suggested it might have been an inside job, as the first several rows of pews were unaccountably unoccupied at the time, and it was known that a substantial number of members of the congregation were opposed to having a speaker on abolition.
In whatever else this Union may fail, in this we are resolved not to fail: that Slavery, in root and branch, in leaf and fibre, shall be blotted out forever in this nation….We commit a great mistake if we do not now and forever settle the negro question; we have got hold of it, and should settle it now and forever, in light of our recent contest, and of justice, so that it may never again arise, in any form.
Source: Gloucester Telegraph, October 25, 1865 (public domain)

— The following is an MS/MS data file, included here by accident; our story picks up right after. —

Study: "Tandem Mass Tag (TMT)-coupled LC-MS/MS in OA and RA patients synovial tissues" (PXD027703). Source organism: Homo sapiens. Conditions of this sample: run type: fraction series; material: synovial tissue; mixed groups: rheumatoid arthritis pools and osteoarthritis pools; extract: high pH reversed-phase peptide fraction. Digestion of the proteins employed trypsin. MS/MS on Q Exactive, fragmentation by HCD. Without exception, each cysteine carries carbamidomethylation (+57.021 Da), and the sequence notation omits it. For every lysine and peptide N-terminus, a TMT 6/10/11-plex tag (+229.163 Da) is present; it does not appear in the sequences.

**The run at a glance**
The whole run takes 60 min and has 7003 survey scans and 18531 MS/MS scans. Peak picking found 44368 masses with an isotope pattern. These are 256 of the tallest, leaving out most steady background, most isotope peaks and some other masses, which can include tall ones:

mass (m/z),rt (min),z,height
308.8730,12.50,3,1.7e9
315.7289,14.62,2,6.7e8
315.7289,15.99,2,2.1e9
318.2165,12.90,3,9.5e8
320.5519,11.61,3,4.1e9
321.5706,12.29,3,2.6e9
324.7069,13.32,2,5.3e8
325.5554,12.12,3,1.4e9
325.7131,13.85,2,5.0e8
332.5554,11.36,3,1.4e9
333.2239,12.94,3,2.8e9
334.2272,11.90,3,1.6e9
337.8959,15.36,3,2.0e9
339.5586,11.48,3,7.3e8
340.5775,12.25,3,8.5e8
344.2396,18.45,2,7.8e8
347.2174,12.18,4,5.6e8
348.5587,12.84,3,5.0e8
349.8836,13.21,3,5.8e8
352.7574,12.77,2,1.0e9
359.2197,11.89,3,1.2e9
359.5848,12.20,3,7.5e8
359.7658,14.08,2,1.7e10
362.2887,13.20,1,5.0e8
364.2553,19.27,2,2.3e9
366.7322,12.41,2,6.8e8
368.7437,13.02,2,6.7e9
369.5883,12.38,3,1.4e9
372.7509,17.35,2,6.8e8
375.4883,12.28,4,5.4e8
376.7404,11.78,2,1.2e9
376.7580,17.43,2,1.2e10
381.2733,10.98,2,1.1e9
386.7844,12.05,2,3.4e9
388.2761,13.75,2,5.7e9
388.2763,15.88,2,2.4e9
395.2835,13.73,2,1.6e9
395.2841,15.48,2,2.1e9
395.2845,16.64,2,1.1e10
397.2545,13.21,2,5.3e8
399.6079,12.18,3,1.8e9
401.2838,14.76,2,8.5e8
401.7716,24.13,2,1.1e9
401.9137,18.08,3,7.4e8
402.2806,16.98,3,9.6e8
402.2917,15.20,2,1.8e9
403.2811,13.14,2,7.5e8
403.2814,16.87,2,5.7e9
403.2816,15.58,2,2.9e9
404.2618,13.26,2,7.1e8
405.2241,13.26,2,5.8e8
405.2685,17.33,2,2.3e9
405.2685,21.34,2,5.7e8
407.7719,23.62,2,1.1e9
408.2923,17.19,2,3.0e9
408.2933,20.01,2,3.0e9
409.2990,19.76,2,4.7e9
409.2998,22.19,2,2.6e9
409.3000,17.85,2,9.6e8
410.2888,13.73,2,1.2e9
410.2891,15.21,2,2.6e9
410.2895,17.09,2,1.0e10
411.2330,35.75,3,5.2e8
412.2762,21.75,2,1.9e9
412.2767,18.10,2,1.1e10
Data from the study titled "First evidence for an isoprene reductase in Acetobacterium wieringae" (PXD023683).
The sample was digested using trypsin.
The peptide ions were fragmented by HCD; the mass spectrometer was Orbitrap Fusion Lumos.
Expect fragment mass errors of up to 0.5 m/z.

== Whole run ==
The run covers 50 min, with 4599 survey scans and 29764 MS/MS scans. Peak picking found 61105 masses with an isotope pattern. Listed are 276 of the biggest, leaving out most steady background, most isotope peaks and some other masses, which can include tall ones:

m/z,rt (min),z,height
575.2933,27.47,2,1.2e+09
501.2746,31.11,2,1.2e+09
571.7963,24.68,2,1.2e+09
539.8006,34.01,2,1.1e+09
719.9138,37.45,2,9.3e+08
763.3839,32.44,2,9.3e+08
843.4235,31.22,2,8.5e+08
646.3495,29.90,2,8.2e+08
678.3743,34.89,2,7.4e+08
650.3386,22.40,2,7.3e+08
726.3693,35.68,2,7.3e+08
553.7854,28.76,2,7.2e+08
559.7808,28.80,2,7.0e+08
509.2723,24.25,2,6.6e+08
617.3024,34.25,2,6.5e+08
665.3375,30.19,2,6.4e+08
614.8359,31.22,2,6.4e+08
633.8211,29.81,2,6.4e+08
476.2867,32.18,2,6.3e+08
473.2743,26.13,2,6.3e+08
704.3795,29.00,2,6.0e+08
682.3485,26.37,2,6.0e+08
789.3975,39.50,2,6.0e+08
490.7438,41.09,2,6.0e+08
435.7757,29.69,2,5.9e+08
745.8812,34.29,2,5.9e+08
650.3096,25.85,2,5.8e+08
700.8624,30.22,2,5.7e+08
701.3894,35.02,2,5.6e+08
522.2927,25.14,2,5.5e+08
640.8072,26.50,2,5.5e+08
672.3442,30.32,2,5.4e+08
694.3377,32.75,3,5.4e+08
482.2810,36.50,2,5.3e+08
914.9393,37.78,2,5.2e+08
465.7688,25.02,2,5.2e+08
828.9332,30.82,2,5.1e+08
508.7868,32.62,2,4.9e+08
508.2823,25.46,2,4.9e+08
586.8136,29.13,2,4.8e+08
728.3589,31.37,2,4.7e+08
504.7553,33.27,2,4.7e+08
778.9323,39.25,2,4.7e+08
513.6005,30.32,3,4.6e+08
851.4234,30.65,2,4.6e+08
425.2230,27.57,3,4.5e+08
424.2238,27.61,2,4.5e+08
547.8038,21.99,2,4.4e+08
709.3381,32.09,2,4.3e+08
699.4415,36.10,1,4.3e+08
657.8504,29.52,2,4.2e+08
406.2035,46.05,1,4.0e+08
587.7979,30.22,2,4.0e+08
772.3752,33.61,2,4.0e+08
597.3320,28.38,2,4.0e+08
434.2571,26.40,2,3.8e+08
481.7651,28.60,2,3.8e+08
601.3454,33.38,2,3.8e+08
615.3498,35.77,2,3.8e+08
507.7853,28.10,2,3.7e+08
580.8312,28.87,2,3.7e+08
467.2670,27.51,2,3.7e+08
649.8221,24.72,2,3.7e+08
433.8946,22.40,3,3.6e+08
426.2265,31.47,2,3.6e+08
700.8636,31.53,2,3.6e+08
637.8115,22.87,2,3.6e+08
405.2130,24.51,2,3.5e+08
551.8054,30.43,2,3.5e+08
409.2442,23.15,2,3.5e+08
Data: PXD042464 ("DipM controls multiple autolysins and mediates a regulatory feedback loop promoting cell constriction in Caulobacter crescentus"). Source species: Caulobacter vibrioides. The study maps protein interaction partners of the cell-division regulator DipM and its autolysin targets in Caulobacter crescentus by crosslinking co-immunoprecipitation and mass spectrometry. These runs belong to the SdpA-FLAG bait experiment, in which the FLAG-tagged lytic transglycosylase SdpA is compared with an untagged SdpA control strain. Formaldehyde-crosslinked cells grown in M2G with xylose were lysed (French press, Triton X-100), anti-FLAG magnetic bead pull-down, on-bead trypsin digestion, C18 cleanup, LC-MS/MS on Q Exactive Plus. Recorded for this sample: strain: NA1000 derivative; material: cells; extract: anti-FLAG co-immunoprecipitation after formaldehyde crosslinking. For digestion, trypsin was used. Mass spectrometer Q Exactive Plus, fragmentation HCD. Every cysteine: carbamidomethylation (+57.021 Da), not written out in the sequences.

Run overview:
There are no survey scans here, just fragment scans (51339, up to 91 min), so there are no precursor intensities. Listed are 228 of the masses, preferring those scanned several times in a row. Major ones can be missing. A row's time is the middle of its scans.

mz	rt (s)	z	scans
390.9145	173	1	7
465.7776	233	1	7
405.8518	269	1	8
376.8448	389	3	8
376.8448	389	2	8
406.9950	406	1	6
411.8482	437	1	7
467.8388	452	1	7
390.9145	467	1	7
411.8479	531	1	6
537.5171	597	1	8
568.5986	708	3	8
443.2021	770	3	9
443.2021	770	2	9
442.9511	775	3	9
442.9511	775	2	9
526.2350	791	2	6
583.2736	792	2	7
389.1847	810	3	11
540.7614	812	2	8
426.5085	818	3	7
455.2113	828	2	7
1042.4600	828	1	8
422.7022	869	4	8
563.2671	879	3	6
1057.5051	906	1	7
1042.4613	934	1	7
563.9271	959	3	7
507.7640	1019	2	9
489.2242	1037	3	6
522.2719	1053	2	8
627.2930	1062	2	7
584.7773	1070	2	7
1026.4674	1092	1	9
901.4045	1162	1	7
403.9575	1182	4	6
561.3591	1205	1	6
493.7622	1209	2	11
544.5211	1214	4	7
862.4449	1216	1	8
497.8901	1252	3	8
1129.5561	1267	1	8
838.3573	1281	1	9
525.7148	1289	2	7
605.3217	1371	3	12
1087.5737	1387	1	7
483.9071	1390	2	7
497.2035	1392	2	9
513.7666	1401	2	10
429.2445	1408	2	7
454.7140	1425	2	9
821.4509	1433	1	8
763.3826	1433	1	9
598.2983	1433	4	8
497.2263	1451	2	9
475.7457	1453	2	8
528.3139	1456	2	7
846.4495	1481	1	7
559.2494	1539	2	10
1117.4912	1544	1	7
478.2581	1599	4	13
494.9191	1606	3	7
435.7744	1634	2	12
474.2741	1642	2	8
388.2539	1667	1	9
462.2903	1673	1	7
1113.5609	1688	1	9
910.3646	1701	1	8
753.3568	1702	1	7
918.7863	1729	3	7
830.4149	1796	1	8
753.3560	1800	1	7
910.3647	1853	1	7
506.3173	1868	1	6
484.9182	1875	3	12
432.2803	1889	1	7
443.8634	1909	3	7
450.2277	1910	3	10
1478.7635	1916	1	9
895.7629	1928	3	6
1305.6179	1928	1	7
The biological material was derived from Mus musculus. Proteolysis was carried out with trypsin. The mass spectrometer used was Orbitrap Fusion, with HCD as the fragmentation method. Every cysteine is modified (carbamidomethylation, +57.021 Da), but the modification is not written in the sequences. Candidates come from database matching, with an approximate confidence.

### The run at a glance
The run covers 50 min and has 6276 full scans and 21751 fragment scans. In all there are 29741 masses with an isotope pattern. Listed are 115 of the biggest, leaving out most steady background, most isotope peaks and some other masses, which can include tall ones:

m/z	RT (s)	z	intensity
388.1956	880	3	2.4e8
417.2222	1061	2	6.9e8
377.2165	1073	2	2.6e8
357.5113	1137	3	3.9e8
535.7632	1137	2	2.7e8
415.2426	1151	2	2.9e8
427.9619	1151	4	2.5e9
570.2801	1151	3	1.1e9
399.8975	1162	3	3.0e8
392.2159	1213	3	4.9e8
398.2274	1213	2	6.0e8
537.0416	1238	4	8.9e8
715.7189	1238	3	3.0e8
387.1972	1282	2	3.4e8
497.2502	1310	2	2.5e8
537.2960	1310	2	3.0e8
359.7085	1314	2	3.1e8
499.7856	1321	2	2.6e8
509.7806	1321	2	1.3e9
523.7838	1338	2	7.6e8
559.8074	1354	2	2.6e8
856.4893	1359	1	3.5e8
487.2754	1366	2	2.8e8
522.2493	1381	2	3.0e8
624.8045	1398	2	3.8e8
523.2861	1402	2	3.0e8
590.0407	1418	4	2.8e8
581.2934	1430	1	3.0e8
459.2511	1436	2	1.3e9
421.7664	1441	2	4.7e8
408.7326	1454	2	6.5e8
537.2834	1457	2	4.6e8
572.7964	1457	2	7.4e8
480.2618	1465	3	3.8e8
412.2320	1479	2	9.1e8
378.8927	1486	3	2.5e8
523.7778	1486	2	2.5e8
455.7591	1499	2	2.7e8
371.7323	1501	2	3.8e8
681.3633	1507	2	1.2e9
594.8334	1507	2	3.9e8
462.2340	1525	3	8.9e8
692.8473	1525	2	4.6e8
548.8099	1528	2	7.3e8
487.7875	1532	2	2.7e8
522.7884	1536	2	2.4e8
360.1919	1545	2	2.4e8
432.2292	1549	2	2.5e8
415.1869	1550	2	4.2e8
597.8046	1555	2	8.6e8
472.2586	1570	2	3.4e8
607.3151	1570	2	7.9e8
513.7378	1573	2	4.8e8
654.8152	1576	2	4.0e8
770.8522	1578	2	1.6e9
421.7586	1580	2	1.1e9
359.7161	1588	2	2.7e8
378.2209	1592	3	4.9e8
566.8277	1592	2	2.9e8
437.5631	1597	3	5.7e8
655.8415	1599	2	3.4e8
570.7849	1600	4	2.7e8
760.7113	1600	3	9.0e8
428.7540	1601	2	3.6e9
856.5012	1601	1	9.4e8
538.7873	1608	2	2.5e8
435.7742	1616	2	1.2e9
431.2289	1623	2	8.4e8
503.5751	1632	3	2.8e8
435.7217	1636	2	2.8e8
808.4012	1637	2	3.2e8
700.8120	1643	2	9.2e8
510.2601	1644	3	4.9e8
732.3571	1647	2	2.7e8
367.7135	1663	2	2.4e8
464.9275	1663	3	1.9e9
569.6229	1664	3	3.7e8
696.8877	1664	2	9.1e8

The Henry C. Wright Letterbook as a Window on the Times
I wrote you…that I was glad of your continued success in diffusing Anti-Slavery. This morning I showed William Smeal your letter detailing your novel [experiences?] for returning from Scotland the disgrace brought on us by the “Free” taking “blood money” from the American slaveholders. [Smeal] was pleased with the idea & thinks if brought forward the best way will be at a public meeting in Glasgow on the return of yourself, Douglass, & Buffum. He is to consider of it further for a day, but this is his present opinion. [He] has another letter from Ian Fenwick informing the good meeting you had in Perth & sending a Perth newspaper containing a short notice of it….[The] paper contains report of an excellent meeting against militia on peace principles at which Stowel [William Scott—Lord Stowell?] spoke.
We are all well…. When do you return & what are your plans in the north! Best love from all to yourself, & D [Douglass] & B [Buffum] if in your company. I am, Dear Henry,